Exploring Uluru – The Largest Sandstone Rock Formation In Southern Australia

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Uluru (also called Ayers Rock) is a remarkable natural rock formation that towers for several hundred feet over the surrounding desert landscape. During sunrise and sunset, people throng at Uluru to witness this 348 meter high monolith change color from rich ochre to burnt orange to a deep red as the light changes. Here’s everything you need to know about Uluru.

Photo credit: Christopher Schoenbohm

Choose The Right Tour For You

The best way to see Uluru is by foot – that is the traditional aboriginal way. However, there are short trails that you can take from the car parking area. You can also take a guided walk with an aboriginal guide, or go for a camel tour around the rock. There are 4WD tours that take you several kilometers into the area as well.

Get The Best Out Of Your Tour

Make sure your tour guide is accredited with a good company so that you get culturally appropriate, up to date information on this great spiritual site. Your guide will inform you on how to traverse the Uluru rock circumference safely and point out the not-to-miss sights.

Respect The Anangu People’s Wishes

You’ll be requested not to climb Uluru; please respect this rule. The path that goes up the rock is worn and eroded from the many people that have climbed it. Respect the no-climbing rule to prevent significant environmental impacts on Uluru. Plus, if you do happen to climb up, it’s best you know that there are no sanitary facilities on top and absolutely no soil either. Plus, if you litter on the top, the rains wash your garbage into waterholes which are used by various wildlife such as frogs, reptiles and birds. You can, of course, enjoy all the culturally-rich experiences that this iconic national park offers you, without breaking any rules. Do not litter here, and don’t light campfires in non-permitted areas.

Explore The Cultural Center

The cultural centre is made wholly of mud bricks produced in the ancient aboriginal way. Do spend some time exploring the local architecture of this building. If you can make the time, take some bush-tucker food-making and food-gathering sessions at the cultural center. The center also organizes plant walks and free ranger tours to view the rock at dawn and sunset.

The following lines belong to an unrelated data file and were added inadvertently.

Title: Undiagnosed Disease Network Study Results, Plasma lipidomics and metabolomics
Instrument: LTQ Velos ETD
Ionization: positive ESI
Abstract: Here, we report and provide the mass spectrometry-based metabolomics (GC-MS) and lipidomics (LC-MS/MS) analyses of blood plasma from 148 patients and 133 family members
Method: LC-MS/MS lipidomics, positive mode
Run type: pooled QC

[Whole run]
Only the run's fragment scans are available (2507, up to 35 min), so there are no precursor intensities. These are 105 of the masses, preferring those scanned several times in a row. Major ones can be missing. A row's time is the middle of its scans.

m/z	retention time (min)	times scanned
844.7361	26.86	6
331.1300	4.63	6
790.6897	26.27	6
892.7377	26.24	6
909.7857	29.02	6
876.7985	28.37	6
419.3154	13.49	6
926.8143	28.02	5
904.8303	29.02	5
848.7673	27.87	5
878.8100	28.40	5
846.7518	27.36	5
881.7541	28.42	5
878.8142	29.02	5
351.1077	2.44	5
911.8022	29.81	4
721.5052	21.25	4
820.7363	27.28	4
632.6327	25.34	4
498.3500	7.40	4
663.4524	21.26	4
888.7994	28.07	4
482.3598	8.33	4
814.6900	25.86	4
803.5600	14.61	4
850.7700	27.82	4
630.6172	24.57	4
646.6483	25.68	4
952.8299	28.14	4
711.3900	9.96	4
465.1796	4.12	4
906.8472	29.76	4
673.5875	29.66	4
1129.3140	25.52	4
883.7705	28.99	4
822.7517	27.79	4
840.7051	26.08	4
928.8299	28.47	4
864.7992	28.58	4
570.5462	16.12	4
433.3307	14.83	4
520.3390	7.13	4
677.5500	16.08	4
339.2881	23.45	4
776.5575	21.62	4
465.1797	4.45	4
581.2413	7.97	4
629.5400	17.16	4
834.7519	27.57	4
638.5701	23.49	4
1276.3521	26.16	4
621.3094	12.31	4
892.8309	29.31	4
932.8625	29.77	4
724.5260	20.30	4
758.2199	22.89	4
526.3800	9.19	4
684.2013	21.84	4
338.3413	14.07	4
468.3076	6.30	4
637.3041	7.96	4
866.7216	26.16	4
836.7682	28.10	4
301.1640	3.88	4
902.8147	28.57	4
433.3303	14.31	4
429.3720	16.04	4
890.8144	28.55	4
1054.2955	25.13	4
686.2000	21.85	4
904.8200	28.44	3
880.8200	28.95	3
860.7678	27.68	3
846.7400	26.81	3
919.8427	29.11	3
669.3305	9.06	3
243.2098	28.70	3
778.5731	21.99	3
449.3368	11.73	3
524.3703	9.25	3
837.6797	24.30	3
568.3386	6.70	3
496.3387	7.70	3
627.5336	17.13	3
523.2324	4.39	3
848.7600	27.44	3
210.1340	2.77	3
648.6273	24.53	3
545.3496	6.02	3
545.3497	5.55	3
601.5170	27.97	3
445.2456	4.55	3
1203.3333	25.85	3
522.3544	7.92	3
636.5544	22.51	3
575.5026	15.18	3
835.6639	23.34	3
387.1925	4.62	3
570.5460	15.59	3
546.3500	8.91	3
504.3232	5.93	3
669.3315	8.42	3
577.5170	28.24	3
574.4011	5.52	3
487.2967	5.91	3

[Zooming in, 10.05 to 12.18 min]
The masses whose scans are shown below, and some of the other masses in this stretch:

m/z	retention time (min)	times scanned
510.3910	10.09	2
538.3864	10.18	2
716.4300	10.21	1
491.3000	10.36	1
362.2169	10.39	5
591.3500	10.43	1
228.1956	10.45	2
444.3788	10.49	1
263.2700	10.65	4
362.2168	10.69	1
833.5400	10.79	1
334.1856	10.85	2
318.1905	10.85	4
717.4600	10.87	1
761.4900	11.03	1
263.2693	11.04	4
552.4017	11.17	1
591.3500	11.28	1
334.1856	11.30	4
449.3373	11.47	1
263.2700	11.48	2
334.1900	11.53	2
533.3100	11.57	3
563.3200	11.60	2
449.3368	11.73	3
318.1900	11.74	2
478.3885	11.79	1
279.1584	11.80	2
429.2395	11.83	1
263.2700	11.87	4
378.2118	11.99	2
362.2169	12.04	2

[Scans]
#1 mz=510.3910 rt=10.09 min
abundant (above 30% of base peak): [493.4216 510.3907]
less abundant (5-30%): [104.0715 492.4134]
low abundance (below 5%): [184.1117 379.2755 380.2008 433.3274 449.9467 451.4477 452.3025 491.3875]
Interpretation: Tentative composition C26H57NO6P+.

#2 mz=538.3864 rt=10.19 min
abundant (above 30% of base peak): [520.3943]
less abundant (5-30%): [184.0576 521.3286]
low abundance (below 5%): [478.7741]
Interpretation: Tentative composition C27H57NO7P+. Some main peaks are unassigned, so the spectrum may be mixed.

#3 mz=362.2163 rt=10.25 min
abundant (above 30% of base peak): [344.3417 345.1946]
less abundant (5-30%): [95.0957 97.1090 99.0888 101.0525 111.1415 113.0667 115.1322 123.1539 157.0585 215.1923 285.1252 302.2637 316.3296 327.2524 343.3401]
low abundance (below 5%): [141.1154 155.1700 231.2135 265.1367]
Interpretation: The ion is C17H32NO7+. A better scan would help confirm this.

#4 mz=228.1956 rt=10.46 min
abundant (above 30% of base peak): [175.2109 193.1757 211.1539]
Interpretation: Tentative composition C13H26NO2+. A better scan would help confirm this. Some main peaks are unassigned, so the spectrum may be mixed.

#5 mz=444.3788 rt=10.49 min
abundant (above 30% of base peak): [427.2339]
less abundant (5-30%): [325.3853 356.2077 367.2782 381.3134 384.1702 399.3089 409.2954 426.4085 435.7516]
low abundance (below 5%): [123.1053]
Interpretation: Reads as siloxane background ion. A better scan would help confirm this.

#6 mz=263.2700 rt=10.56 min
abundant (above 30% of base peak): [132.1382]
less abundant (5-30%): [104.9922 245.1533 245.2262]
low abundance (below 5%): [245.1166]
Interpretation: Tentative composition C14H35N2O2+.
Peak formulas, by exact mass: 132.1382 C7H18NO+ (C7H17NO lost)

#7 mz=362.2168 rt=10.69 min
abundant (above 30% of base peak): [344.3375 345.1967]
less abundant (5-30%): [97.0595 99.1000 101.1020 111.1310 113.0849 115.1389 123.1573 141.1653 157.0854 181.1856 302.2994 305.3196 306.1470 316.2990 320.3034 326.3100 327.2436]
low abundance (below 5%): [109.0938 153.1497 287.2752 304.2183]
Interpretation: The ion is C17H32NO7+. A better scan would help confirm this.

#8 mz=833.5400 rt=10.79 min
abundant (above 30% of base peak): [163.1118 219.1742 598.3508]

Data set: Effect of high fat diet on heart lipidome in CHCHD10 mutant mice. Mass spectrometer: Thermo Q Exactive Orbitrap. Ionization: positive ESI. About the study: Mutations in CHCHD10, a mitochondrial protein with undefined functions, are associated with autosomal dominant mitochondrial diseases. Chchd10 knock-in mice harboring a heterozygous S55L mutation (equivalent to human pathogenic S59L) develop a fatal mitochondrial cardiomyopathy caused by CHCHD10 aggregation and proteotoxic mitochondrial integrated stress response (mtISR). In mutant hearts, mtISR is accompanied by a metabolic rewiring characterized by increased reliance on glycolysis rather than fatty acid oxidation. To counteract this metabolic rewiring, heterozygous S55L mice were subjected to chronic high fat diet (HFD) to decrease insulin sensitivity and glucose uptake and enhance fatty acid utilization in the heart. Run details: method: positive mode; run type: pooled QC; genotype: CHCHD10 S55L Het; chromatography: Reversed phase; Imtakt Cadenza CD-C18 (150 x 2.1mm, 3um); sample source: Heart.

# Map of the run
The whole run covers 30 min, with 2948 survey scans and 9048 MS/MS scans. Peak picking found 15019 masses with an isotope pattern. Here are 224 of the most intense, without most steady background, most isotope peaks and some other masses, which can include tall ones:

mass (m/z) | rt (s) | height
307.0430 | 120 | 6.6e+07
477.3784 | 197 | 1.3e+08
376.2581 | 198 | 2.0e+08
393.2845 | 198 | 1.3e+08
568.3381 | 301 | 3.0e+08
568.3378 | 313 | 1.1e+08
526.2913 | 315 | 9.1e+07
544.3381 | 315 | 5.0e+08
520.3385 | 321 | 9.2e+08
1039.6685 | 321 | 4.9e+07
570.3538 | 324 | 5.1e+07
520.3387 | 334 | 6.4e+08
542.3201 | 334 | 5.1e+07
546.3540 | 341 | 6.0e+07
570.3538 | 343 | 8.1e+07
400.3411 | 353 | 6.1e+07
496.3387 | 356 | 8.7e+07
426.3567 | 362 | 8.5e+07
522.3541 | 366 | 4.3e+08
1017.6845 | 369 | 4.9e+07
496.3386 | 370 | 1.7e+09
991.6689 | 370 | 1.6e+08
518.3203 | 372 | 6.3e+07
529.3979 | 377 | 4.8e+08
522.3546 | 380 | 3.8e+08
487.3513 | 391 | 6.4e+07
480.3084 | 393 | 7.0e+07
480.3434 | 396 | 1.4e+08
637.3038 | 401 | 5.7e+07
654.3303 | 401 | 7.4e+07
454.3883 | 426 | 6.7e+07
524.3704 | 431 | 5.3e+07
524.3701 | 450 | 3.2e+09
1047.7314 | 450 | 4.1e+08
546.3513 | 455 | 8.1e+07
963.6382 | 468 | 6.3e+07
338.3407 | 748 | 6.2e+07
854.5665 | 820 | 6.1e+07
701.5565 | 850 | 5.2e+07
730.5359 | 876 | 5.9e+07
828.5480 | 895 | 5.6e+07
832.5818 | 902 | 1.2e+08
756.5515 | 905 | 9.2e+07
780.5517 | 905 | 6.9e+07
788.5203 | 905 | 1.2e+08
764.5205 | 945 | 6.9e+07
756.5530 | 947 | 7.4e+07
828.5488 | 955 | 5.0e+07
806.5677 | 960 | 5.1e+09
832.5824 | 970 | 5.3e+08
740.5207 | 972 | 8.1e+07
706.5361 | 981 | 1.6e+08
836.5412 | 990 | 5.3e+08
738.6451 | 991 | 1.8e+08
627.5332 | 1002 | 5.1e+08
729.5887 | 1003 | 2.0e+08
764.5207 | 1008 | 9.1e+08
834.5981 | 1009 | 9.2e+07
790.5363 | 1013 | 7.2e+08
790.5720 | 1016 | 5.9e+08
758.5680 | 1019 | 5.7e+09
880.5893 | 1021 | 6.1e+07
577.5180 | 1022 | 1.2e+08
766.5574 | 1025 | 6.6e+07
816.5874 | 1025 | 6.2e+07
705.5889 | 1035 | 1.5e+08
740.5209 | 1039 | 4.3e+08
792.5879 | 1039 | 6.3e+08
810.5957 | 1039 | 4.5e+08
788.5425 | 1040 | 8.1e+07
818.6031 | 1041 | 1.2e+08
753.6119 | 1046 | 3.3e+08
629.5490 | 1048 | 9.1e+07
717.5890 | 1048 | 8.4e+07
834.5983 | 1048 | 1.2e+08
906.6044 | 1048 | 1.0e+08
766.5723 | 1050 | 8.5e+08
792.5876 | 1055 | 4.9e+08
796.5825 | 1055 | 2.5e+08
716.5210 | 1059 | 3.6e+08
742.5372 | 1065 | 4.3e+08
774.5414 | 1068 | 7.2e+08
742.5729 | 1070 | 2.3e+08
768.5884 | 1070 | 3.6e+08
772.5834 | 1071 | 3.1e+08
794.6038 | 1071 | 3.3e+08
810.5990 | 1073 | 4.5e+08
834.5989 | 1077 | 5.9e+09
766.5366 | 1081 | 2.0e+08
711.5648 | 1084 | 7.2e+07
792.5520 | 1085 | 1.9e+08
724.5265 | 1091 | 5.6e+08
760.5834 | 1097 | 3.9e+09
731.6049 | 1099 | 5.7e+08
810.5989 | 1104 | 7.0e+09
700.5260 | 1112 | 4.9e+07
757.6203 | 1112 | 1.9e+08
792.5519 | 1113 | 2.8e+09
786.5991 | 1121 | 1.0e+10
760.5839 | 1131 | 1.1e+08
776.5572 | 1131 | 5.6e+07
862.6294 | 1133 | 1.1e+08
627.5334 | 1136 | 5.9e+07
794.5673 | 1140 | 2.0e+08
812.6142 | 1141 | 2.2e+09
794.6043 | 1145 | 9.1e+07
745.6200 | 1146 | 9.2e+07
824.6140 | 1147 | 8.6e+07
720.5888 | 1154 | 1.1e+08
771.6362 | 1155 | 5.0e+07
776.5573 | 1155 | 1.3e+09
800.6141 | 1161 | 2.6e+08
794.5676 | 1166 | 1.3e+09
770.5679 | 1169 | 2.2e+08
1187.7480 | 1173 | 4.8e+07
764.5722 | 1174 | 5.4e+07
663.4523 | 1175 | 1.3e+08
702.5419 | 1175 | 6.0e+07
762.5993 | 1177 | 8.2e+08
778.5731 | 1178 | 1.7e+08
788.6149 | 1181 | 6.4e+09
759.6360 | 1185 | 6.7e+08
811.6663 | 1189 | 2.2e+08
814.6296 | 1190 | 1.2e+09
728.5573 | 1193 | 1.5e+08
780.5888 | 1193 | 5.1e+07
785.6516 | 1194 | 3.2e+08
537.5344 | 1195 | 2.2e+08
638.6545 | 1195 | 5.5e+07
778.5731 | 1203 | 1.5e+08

Walk The Uluru Walk

As you circumnavigate the base of Uluru, be sure to pay homage to its marvelous sights. This 10.6 kilometer walk is laden with beautiful cave rock art, tranquil waterholes and shady Sheoak trees. The walk is flat and there are many signs to inform you of what you’re seeing. There are specific points in the walk where you can get a different and peaceful perspective of the rock for meditation.

Appreciate The Aboriginal Art And Culture

Uluru has held a deep significance for the Anangu Aboriginal tribes for millennia. Take time to learn about the cave art, and listen to stories of the Dreamtime. Purchase art and musical instruments at the Cultural Centre. Join a spontaneous bush tucker lesson on making damper bread and collecting wild foods.

Study The Native Plants and Wildlife

The native flora and fauna are part of the aboriginal way of life. Animals are revered, and local plants offer sustenance and healing. Ask an aboriginal guide to help you recognize some of the 415 species of native plants, 178 species of birds, 21 species of mammals and 73 species of reptiles among thousands more at Uluru. The ancient forests are revered by the Anangu people, so be sure not to litter, light campfires or take care of personal business there.

Nelly works for www.adrenalin.com.au and collates his world-travel experiences into well-written articles on various subjects, and contributes them to blogs and publications world-wide.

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